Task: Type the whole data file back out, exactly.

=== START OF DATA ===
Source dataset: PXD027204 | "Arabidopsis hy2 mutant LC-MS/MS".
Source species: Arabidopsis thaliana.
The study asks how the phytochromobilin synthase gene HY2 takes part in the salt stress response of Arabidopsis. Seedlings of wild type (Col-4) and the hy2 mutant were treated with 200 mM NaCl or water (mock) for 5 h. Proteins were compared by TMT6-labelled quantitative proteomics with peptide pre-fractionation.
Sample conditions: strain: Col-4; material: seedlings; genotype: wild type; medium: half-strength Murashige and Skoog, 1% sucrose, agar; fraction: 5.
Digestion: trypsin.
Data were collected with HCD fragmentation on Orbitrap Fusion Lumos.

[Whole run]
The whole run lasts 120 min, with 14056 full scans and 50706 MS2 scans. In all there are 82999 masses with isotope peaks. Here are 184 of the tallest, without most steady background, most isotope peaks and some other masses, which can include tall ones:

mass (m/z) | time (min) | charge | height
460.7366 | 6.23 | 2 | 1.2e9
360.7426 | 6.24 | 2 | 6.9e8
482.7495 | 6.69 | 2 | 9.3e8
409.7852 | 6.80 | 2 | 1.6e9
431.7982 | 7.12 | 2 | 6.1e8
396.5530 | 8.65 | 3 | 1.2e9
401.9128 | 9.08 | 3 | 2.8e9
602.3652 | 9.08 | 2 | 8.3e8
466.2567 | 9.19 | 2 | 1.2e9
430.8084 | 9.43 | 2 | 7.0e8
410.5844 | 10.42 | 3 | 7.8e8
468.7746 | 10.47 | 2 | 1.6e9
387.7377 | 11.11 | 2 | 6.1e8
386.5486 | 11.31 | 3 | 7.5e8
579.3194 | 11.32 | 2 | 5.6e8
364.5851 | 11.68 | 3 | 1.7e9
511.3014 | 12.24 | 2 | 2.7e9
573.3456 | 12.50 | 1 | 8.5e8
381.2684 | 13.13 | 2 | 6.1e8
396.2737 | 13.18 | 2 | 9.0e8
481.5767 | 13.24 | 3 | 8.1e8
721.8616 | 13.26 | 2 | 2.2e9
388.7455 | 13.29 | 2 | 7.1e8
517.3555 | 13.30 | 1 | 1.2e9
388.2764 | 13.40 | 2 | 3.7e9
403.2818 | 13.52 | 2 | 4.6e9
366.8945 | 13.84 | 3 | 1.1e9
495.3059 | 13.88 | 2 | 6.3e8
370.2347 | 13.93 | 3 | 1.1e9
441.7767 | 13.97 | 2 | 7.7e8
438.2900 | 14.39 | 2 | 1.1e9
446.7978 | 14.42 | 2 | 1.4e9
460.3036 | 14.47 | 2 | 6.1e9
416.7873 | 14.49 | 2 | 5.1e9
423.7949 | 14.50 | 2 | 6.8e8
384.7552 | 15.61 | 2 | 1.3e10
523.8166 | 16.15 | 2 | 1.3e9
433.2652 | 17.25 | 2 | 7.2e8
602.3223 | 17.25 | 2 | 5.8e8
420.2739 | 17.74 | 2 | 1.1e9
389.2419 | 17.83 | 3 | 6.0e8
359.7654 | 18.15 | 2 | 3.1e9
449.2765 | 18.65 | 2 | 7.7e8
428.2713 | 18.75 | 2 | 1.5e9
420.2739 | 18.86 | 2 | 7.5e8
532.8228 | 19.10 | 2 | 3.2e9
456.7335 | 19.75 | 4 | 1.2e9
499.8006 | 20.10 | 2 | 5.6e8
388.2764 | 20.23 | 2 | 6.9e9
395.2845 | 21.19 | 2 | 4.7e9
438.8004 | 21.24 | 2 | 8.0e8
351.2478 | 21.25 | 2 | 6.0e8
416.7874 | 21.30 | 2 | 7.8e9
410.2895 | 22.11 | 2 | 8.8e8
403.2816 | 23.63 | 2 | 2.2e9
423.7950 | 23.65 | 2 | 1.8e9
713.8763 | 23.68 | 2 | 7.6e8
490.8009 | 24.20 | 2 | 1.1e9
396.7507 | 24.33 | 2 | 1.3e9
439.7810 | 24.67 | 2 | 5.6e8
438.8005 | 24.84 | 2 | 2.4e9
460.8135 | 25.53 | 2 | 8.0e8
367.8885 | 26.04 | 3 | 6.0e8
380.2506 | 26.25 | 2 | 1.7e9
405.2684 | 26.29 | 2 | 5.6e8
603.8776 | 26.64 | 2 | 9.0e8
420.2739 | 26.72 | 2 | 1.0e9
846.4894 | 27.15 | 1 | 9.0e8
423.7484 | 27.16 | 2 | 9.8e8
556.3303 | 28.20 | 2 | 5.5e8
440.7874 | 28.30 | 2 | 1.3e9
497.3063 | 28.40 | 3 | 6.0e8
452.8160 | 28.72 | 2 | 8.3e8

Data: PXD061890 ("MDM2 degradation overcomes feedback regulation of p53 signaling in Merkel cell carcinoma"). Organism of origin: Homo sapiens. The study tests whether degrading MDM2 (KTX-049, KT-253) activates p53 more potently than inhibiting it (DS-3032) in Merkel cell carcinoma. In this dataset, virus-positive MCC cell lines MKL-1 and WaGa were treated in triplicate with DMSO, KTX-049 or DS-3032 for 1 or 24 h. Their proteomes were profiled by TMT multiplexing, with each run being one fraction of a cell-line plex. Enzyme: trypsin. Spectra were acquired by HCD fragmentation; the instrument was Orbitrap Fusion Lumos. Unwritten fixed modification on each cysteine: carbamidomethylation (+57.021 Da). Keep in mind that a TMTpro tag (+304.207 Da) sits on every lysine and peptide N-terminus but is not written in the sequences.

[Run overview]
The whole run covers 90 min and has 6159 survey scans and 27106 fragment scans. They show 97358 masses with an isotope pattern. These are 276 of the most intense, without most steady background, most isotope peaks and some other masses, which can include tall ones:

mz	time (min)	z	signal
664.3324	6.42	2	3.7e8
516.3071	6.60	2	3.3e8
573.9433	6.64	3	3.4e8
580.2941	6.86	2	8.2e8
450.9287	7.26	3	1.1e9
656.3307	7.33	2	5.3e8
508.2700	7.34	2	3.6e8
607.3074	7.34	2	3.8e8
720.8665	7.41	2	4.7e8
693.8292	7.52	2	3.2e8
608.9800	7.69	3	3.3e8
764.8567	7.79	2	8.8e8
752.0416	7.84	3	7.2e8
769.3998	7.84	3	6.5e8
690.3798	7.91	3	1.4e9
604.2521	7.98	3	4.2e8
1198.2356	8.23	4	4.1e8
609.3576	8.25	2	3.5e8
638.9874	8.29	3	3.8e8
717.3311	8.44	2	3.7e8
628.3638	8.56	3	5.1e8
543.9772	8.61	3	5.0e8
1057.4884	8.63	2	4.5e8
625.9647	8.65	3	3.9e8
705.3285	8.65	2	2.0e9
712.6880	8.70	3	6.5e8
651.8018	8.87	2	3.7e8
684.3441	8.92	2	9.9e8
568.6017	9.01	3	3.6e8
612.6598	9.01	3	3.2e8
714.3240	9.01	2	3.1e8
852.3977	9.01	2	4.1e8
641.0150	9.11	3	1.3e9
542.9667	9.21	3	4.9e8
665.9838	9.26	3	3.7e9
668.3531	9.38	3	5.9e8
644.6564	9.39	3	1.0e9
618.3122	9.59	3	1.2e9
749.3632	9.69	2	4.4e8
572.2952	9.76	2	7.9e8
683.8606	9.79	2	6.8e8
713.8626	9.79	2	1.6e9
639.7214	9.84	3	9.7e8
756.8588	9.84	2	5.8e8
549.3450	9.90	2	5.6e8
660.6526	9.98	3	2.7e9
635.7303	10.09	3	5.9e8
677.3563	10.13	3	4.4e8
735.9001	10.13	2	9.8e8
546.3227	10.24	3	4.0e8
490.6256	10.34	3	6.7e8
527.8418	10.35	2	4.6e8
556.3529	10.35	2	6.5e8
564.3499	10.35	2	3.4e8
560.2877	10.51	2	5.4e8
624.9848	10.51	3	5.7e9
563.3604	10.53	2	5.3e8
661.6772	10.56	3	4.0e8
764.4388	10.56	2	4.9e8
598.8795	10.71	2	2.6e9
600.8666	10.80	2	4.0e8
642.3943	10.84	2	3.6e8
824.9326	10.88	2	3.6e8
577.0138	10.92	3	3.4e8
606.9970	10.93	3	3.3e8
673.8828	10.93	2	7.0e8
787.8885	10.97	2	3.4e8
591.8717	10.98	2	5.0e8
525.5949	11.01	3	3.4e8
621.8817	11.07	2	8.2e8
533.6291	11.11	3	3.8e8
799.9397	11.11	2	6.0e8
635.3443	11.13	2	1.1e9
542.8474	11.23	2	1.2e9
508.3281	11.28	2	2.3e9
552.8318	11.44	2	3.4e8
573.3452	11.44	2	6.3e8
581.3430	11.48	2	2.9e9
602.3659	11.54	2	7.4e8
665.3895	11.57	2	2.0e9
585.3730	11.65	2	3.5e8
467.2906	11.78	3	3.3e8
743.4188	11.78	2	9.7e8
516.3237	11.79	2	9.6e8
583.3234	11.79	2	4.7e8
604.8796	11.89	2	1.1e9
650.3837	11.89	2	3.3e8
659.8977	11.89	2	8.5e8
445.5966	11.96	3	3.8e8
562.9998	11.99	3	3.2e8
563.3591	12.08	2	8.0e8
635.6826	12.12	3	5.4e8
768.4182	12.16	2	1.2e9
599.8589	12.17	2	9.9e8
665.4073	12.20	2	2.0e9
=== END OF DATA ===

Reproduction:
Source dataset: PXD027204 | "Arabidopsis hy2 mutant LC-MS/MS".
Source species: Arabidopsis thaliana.
The study asks how the phytochromobilin synthase gene HY2 takes part in the salt stress response of Arabidopsis. Seedlings of wild type (Col-4) and the hy2 mutant were treated with 200 mM NaCl or water (mock) for 5 h. Proteins were compared by TMT6-labelled quantitative proteomics with peptide pre-fractionation.
Sample conditions: strain: Col-4; material: seedlings; genotype: wild type; medium: half-strength Murashige and Skoog, 1% sucrose, agar; fraction: 5.
Digestion: trypsin.
Data were collected with HCD fragmentation on Orbitrap Fusion Lumos.

[Whole run]
The whole run lasts 120 min, with 14056 full scans and 50706 MS2 scans. In all there are 82999 masses with isotope peaks. Here are 184 of the tallest, without most steady background, most isotope peaks and some other masses, which can include tall ones:

mass (m/z) | time (min) | charge | height
460.7366 | 6.23 | 2 | 1.2e9
360.7426 | 6.24 | 2 | 6.9e8
482.7495 | 6.69 | 2 | 9.3e8
409.7852 | 6.80 | 2 | 1.6e9
431.7982 | 7.12 | 2 | 6.1e8
396.5530 | 8.65 | 3 | 1.2e9
401.9128 | 9.08 | 3 | 2.8e9
602.3652 | 9.08 | 2 | 8.3e8
466.2567 | 9.19 | 2 | 1.2e9
430.8084 | 9.43 | 2 | 7.0e8
410.5844 | 10.42 | 3 | 7.8e8
468.7746 | 10.47 | 2 | 1.6e9
387.7377 | 11.11 | 2 | 6.1e8
386.5486 | 11.31 | 3 | 7.5e8
579.3194 | 11.32 | 2 | 5.6e8
364.5851 | 11.68 | 3 | 1.7e9
511.3014 | 12.24 | 2 | 2.7e9
573.3456 | 12.50 | 1 | 8.5e8
381.2684 | 13.13 | 2 | 6.1e8
396.2737 | 13.18 | 2 | 9.0e8
481.5767 | 13.24 | 3 | 8.1e8
721.8616 | 13.26 | 2 | 2.2e9
388.7455 | 13.29 | 2 | 7.1e8
517.3555 | 13.30 | 1 | 1.2e9
388.2764 | 13.40 | 2 | 3.7e9
403.2818 | 13.52 | 2 | 4.6e9
366.8945 | 13.84 | 3 | 1.1e9
495.3059 | 13.88 | 2 | 6.3e8
370.2347 | 13.93 | 3 | 1.1e9
441.7767 | 13.97 | 2 | 7.7e8
438.2900 | 14.39 | 2 | 1.1e9
446.7978 | 14.42 | 2 | 1.4e9
460.3036 | 14.47 | 2 | 6.1e9
416.7873 | 14.49 | 2 | 5.1e9
423.7949 | 14.50 | 2 | 6.8e8
384.7552 | 15.61 | 2 | 1.3e10
523.8166 | 16.15 | 2 | 1.3e9
433.2652 | 17.25 | 2 | 7.2e8
602.3223 | 17.25 | 2 | 5.8e8
420.2739 | 17.74 | 2 | 1.1e9
389.2419 | 17.83 | 3 | 6.0e8
359.7654 | 18.15 | 2 | 3.1e9
449.2765 | 18.65 | 2 | 7.7e8
428.2713 | 18.75 | 2 | 1.5e9
420.2739 | 18.86 | 2 | 7.5e8
532.8228 | 19.10 | 2 | 3.2e9
456.7335 | 19.75 | 4 | 1.2e9
499.8006 | 20.10 | 2 | 5.6e8
388.2764 | 20.23 | 2 | 6.9e9
395.2845 | 21.19 | 2 | 4.7e9
438.8004 | 21.24 | 2 | 8.0e8
351.2478 | 21.25 | 2 | 6.0e8
416.7874 | 21.30 | 2 | 7.8e9
410.2895 | 22.11 | 2 | 8.8e8
403.2816 | 23.63 | 2 | 2.2e9
423.7950 | 23.65 | 2 | 1.8e9
713.8763 | 23.68 | 2 | 7.6e8
490.8009 | 24.20 | 2 | 1.1e9
396.7507 | 24.33 | 2 | 1.3e9
439.7810 | 24.67 | 2 | 5.6e8
438.8005 | 24.84 | 2 | 2.4e9
460.8135 | 25.53 | 2 | 8.0e8
367.8885 | 26.04 | 3 | 6.0e8
380.2506 | 26.25 | 2 | 1.7e9
405.2684 | 26.29 | 2 | 5.6e8
603.8776 | 26.64 | 2 | 9.0e8
420.2739 | 26.72 | 2 | 1.0e9
846.4894 | 27.15 | 1 | 9.0e8
423.7484 | 27.16 | 2 | 9.8e8
556.3303 | 28.20 | 2 | 5.5e8
440.7874 | 28.30 | 2 | 1.3e9
497.3063 | 28.40 | 3 | 6.0e8
452.8160 | 28.72 | 2 | 8.3e8

Data: PXD061890 ("MDM2 degradation overcomes feedback regulation of p53 signaling in Merkel cell carcinoma"). Organism of origin: Homo sapiens. The study tests whether degrading MDM2 (KTX-049, KT-253) activates p53 more potently than inhibiting it (DS-3032) in Merkel cell carcinoma. In this dataset, virus-positive MCC cell lines MKL-1 and WaGa were treated in triplicate with DMSO, KTX-049 or DS-3032 for 1 or 24 h. Their proteomes were profiled by TMT multiplexing, with each run being one fraction of a cell-line plex. Enzyme: trypsin. Spectra were acquired by HCD fragmentation; the instrument was Orbitrap Fusion Lumos. Unwritten fixed modification on each cysteine: carbamidomethylation (+57.021 Da). Keep in mind that a TMTpro tag (+304.207 Da) sits on every lysine and peptide N-terminus but is not written in the sequences.

[Run overview]
The whole run covers 90 min and has 6159 survey scans and 27106 fragment scans. They show 97358 masses with an isotope pattern. These are 276 of the most intense, without most steady background, most isotope peaks and some other masses, which can include tall ones:

mz	time (min)	z	signal
664.3324	6.42	2	3.7e8
516.3071	6.60	2	3.3e8
573.9433	6.64	3	3.4e8
580.2941	6.86	2	8.2e8
450.9287	7.26	3	1.1e9
656.3307	7.33	2	5.3e8
508.2700	7.34	2	3.6e8
607.3074	7.34	2	3.8e8
720.8665	7.41	2	4.7e8
693.8292	7.52	2	3.2e8
608.9800	7.69	3	3.3e8
764.8567	7.79	2	8.8e8
752.0416	7.84	3	7.2e8
769.3998	7.84	3	6.5e8
690.3798	7.91	3	1.4e9
604.2521	7.98	3	4.2e8
1198.2356	8.23	4	4.1e8
609.3576	8.25	2	3.5e8
638.9874	8.29	3	3.8e8
717.3311	8.44	2	3.7e8
628.3638	8.56	3	5.1e8
543.9772	8.61	3	5.0e8
1057.4884	8.63	2	4.5e8
625.9647	8.65	3	3.9e8
705.3285	8.65	2	2.0e9
712.6880	8.70	3	6.5e8
651.8018	8.87	2	3.7e8
684.3441	8.92	2	9.9e8
568.6017	9.01	3	3.6e8
612.6598	9.01	3	3.2e8
714.3240	9.01	2	3.1e8
852.3977	9.01	2	4.1e8
641.0150	9.11	3	1.3e9
542.9667	9.21	3	4.9e8
665.9838	9.26	3	3.7e9
668.3531	9.38	3	5.9e8
644.6564	9.39	3	1.0e9
618.3122	9.59	3	1.2e9
749.3632	9.69	2	4.4e8
572.2952	9.76	2	7.9e8
683.8606	9.79	2	6.8e8
713.8626	9.79	2	1.6e9
639.7214	9.84	3	9.7e8
756.8588	9.84	2	5.8e8
549.3450	9.90	2	5.6e8
660.6526	9.98	3	2.7e9
635.7303	10.09	3	5.9e8
677.3563	10.13	3	4.4e8
735.9001	10.13	2	9.8e8
546.3227	10.24	3	4.0e8
490.6256	10.34	3	6.7e8
527.8418	10.35	2	4.6e8
556.3529	10.35	2	6.5e8
564.3499	10.35	2	3.4e8
560.2877	10.51	2	5.4e8
624.9848	10.51	3	5.7e9
563.3604	10.53	2	5.3e8
661.6772	10.56	3	4.0e8
764.4388	10.56	2	4.9e8
598.8795	10.71	2	2.6e9
600.8666	10.80	2	4.0e8
642.3943	10.84	2	3.6e8
824.9326	10.88	2	3.6e8
577.0138	10.92	3	3.4e8
606.9970	10.93	3	3.3e8
673.8828	10.93	2	7.0e8
787.8885	10.97	2	3.4e8
591.8717	10.98	2	5.0e8
525.5949	11.01	3	3.4e8
621.8817	11.07	2	8.2e8
533.6291	11.11	3	3.8e8
799.9397	11.11	2	6.0e8
635.3443	11.13	2	1.1e9
542.8474	11.23	2	1.2e9
508.3281	11.28	2	2.3e9
552.8318	11.44	2	3.4e8
573.3452	11.44	2	6.3e8
581.3430	11.48	2	2.9e9
602.3659	11.54	2	7.4e8
665.3895	11.57	2	2.0e9
585.3730	11.65	2	3.5e8
467.2906	11.78	3	3.3e8
743.4188	11.78	2	9.7e8
516.3237	11.79	2	9.6e8
583.3234	11.79	2	4.7e8
604.8796	11.89	2	1.1e9
650.3837	11.89	2	3.3e8
659.8977	11.89	2	8.5e8
445.5966	11.96	3	3.8e8
562.9998	11.99	3	3.2e8
563.3591	12.08	2	8.0e8
635.6826	12.12	3	5.4e8
768.4182	12.16	2	1.2e9
599.8589	12.17	2	9.9e8
665.4073	12.20	2	2.0e9